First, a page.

The BQ Ubuntu Phone Will Be Stocked With Binary Blobs

Written by Michael Larabel in Hardware on 6 February 2015 at 12:34 PM EST. 16 Comments
The BQ Aquaris E4.5 Ubuntu Edition smartphone announced today that will begin selling next week via "flash sales" is certainly interesting from the software side with being the first official Ubuntu Phone, but from a hardware side, it's less than exciting.

The phone specs are just decent by today's standards with just having a quad-core Cortex-A7 up to 1.3GHz, 8GB of storage, 1GB of RAM, and 4.5-inch qHD display. What makes the hardware less desirable though is that it uses a MediaTek SoC. This MediaTek SoC with quad-core Cortex-A7 processor uses ARM Mali 400 graphics.

While there is the Lima driver for trying to free up to the ARM Mali graphics, Lima hasn't seen too much work recently and the code is not mainlined in Mesa. Lima and the new "Tamil" driver is the hobby work of Luc Verhaegen. The graphics driver to be used by the BQ Aquaris E4.5 Ubuntu Edition is MediaTek's closed-source Android driver, which through libhybris will work with Canonical's Mir display server that's at the heart of Unity 8.

There isn't much in the way of new enablement of the BQ Aquaris E4.5 Ubuntu Edition hardware given that Ubuntu Touch leverages CyanogenMod. The choice of the first Ubuntu Phone using a MediaTek SoC is already drawing criticism in the forums as MediaTek isn't one of the nicest Linux players.

MediaTek doesn't have much upstream Linux kernel support, puts out binary blobs, and even does controversial moves around its drivers. Last year at XDA Developers it was pointed out how MediaTek attempts to close off GPL-licensed code and has violated the GPL in the past. MediaTek charges a licensing fee to device manufacturers for the Linux kernel source code. MediaTek isn't a good Linux partner.

There aren't many open-source friendly ARM SoC vendors out there, but a Qualcomm-powered Ubuntu Phone would be interesting given there's the improving Freedreno driver that Qualcomm has even started contributing to. It would even be exciting to see an Intel-powered Ubuntu Phone given that Intel is one of the friendliest major hardware vendors to Linux, their latest-generation designs improve the power efficiency a lot, and their Linux graphics stack is in great shape along with their other components being supported by the mainline Linux kernel. For a high-end phone, the NVIDIA Tegra K1 and newer would be very interesting for great performance, some open-source support, etc. It will be interesting to see how these BQ "flash sales" go in the next few weeks to see if the first Ubuntu Phone is a success and will lead to more smartphones launching in different markets.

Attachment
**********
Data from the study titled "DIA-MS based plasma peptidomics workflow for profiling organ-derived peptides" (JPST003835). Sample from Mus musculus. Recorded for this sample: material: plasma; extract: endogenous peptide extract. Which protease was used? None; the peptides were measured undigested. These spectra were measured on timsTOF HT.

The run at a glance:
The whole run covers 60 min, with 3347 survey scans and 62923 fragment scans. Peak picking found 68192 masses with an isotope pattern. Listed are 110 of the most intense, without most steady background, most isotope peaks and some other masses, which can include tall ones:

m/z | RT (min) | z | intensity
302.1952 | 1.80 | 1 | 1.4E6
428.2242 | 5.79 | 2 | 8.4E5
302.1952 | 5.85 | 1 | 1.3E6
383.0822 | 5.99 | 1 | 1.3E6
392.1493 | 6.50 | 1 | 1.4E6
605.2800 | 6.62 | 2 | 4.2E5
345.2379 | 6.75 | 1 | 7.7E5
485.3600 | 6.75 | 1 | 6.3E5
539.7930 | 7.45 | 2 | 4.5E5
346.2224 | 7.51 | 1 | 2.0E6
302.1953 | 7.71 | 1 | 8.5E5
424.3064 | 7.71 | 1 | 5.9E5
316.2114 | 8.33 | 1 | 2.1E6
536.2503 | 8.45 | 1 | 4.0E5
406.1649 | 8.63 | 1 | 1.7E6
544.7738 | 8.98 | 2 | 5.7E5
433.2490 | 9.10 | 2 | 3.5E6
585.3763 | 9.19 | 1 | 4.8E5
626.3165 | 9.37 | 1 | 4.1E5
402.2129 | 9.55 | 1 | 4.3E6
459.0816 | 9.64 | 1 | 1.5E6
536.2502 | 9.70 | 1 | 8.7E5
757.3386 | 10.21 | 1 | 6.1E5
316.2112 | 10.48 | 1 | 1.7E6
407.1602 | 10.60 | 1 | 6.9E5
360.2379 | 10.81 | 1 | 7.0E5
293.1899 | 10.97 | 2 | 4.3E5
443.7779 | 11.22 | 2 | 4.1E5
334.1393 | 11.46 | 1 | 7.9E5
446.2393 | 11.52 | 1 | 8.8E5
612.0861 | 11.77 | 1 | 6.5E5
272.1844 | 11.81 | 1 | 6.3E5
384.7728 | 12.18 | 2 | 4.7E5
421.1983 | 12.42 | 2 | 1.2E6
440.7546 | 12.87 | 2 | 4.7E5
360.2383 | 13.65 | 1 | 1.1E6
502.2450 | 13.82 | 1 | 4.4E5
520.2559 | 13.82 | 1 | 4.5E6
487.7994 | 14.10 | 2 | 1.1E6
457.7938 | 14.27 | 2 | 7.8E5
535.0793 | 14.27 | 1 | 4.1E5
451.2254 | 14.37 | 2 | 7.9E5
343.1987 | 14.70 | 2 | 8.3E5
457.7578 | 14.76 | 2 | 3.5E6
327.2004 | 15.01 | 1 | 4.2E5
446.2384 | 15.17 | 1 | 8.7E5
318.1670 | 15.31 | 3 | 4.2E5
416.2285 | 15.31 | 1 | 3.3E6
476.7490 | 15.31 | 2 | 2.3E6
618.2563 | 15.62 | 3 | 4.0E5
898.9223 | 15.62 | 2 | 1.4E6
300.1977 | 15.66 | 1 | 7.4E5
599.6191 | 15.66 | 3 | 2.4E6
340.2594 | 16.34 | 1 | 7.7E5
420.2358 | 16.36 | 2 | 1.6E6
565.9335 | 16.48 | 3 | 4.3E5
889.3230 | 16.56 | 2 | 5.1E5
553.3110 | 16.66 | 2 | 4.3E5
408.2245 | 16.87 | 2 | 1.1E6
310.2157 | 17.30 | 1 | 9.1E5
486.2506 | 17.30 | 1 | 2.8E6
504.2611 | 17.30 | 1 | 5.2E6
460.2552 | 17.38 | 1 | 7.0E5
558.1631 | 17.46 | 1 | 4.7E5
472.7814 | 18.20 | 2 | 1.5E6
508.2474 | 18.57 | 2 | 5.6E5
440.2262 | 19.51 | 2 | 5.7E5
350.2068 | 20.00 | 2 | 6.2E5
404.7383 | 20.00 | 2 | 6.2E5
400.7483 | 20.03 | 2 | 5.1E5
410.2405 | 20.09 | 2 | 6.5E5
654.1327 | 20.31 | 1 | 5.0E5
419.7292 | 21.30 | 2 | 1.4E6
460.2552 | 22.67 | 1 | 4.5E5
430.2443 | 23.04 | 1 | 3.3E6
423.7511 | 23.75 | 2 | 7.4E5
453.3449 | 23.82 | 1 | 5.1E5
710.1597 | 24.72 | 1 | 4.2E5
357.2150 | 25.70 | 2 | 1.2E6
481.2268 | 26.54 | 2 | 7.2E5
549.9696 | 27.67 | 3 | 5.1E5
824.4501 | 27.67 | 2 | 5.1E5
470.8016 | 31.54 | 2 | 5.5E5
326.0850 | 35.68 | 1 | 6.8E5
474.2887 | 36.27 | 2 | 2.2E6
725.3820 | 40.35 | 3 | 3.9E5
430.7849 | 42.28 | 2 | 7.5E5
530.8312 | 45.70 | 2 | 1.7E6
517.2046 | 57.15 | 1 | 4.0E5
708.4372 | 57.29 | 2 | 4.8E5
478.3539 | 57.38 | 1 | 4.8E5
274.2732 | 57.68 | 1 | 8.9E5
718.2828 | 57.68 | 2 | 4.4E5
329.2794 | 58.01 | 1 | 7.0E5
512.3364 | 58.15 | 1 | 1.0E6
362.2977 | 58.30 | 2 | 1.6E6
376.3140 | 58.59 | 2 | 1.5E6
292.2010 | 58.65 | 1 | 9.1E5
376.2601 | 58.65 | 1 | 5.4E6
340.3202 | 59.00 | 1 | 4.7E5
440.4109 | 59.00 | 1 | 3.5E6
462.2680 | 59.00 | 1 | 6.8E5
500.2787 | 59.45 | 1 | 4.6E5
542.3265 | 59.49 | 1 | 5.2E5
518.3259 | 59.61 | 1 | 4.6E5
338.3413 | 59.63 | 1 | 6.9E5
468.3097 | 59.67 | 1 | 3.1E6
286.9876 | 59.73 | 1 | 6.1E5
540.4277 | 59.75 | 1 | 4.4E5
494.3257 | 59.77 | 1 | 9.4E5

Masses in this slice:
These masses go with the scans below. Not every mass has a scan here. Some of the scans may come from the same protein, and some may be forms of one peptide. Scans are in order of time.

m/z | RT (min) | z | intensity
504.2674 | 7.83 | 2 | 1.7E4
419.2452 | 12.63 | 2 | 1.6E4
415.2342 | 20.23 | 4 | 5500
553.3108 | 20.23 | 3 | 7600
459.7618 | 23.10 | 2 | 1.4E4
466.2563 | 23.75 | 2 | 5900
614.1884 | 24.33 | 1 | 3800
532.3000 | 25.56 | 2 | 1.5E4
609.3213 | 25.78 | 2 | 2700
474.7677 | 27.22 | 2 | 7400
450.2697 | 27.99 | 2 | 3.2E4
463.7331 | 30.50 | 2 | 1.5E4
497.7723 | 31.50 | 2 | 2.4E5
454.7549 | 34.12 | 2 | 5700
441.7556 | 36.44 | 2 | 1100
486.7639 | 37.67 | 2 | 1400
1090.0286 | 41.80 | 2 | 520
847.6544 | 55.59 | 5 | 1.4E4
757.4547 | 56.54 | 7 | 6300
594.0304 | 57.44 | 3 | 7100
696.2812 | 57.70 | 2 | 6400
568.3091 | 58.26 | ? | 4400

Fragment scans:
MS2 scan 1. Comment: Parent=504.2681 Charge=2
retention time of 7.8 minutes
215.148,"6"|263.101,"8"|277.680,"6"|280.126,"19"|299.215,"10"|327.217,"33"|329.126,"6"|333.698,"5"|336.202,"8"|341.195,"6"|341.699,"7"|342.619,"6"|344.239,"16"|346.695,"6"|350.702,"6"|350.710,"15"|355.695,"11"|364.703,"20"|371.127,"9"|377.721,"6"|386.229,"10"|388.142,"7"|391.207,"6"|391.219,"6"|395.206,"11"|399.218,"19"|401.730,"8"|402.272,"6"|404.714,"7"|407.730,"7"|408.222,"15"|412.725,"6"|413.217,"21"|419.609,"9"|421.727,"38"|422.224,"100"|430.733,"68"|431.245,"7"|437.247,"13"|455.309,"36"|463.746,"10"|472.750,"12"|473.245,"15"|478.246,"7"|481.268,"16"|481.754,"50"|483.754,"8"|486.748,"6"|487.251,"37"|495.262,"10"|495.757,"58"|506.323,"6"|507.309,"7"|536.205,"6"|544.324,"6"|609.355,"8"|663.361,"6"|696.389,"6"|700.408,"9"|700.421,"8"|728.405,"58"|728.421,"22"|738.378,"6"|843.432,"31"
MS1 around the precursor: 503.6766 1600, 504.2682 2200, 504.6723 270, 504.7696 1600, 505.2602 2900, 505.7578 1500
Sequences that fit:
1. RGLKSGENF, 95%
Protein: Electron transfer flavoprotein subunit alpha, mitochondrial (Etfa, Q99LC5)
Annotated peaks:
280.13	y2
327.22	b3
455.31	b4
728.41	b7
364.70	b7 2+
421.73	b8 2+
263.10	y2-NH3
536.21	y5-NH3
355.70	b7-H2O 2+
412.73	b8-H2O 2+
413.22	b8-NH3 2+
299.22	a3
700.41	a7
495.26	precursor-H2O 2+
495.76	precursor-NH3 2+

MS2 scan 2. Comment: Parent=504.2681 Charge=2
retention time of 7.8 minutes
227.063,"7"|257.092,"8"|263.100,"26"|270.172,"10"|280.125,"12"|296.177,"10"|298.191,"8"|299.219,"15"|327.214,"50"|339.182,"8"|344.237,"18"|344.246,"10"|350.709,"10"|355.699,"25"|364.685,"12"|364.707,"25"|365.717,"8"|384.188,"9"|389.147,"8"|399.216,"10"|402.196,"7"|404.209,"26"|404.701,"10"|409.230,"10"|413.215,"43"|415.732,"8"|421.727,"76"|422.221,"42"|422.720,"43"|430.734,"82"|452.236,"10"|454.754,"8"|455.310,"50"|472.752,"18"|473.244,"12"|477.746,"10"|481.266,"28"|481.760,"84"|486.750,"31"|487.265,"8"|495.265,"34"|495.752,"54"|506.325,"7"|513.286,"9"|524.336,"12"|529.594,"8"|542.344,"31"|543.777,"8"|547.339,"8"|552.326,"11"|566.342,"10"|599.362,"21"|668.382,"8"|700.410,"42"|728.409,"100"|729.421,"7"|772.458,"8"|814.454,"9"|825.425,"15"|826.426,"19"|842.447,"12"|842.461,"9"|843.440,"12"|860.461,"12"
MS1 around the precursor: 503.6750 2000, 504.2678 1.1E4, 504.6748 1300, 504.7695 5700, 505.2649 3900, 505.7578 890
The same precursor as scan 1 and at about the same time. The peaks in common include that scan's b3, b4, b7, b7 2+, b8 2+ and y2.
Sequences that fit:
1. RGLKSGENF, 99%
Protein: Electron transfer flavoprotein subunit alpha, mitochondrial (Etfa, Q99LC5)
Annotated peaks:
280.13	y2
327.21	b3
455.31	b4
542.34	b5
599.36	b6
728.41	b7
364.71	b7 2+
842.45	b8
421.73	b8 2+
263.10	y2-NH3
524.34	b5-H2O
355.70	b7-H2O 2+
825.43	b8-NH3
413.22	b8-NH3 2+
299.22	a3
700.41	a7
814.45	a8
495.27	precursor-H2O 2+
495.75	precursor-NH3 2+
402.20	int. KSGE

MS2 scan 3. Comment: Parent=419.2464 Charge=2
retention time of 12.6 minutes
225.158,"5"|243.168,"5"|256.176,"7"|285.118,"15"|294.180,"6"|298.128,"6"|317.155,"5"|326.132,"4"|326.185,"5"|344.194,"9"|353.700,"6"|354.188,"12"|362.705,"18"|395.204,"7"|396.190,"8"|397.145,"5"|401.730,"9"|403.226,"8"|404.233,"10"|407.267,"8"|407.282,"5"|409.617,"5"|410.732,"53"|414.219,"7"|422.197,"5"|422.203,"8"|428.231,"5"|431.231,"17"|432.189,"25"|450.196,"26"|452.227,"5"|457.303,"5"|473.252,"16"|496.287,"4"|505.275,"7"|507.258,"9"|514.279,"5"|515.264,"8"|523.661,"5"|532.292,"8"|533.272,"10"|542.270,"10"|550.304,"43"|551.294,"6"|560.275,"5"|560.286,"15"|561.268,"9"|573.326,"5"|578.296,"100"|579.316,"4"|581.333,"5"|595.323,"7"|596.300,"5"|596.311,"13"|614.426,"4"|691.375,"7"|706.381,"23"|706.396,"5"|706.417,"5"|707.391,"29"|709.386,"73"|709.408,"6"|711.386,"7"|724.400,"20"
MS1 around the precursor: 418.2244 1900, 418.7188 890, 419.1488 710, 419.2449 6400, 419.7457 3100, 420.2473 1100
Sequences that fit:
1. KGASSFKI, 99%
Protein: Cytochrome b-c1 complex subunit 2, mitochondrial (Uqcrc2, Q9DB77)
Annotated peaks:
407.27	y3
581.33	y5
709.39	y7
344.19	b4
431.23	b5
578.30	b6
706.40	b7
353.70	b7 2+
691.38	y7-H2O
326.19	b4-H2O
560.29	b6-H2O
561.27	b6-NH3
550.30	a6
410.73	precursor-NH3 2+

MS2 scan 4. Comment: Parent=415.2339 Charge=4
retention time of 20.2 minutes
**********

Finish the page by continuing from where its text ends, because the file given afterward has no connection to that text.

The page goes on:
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Michael Larabel is the principal author of and founded the site in 2004 with a focus on enriching the Linux hardware experience. Michael has written more than 20,000 articles covering the state of Linux hardware support, Linux performance, graphics drivers, and other topics. Michael is also the lead developer of the Phoronix Test Suite, Phoromatic, and automated benchmarking software. He can be followed via Twitter, LinkedIn, or contacted via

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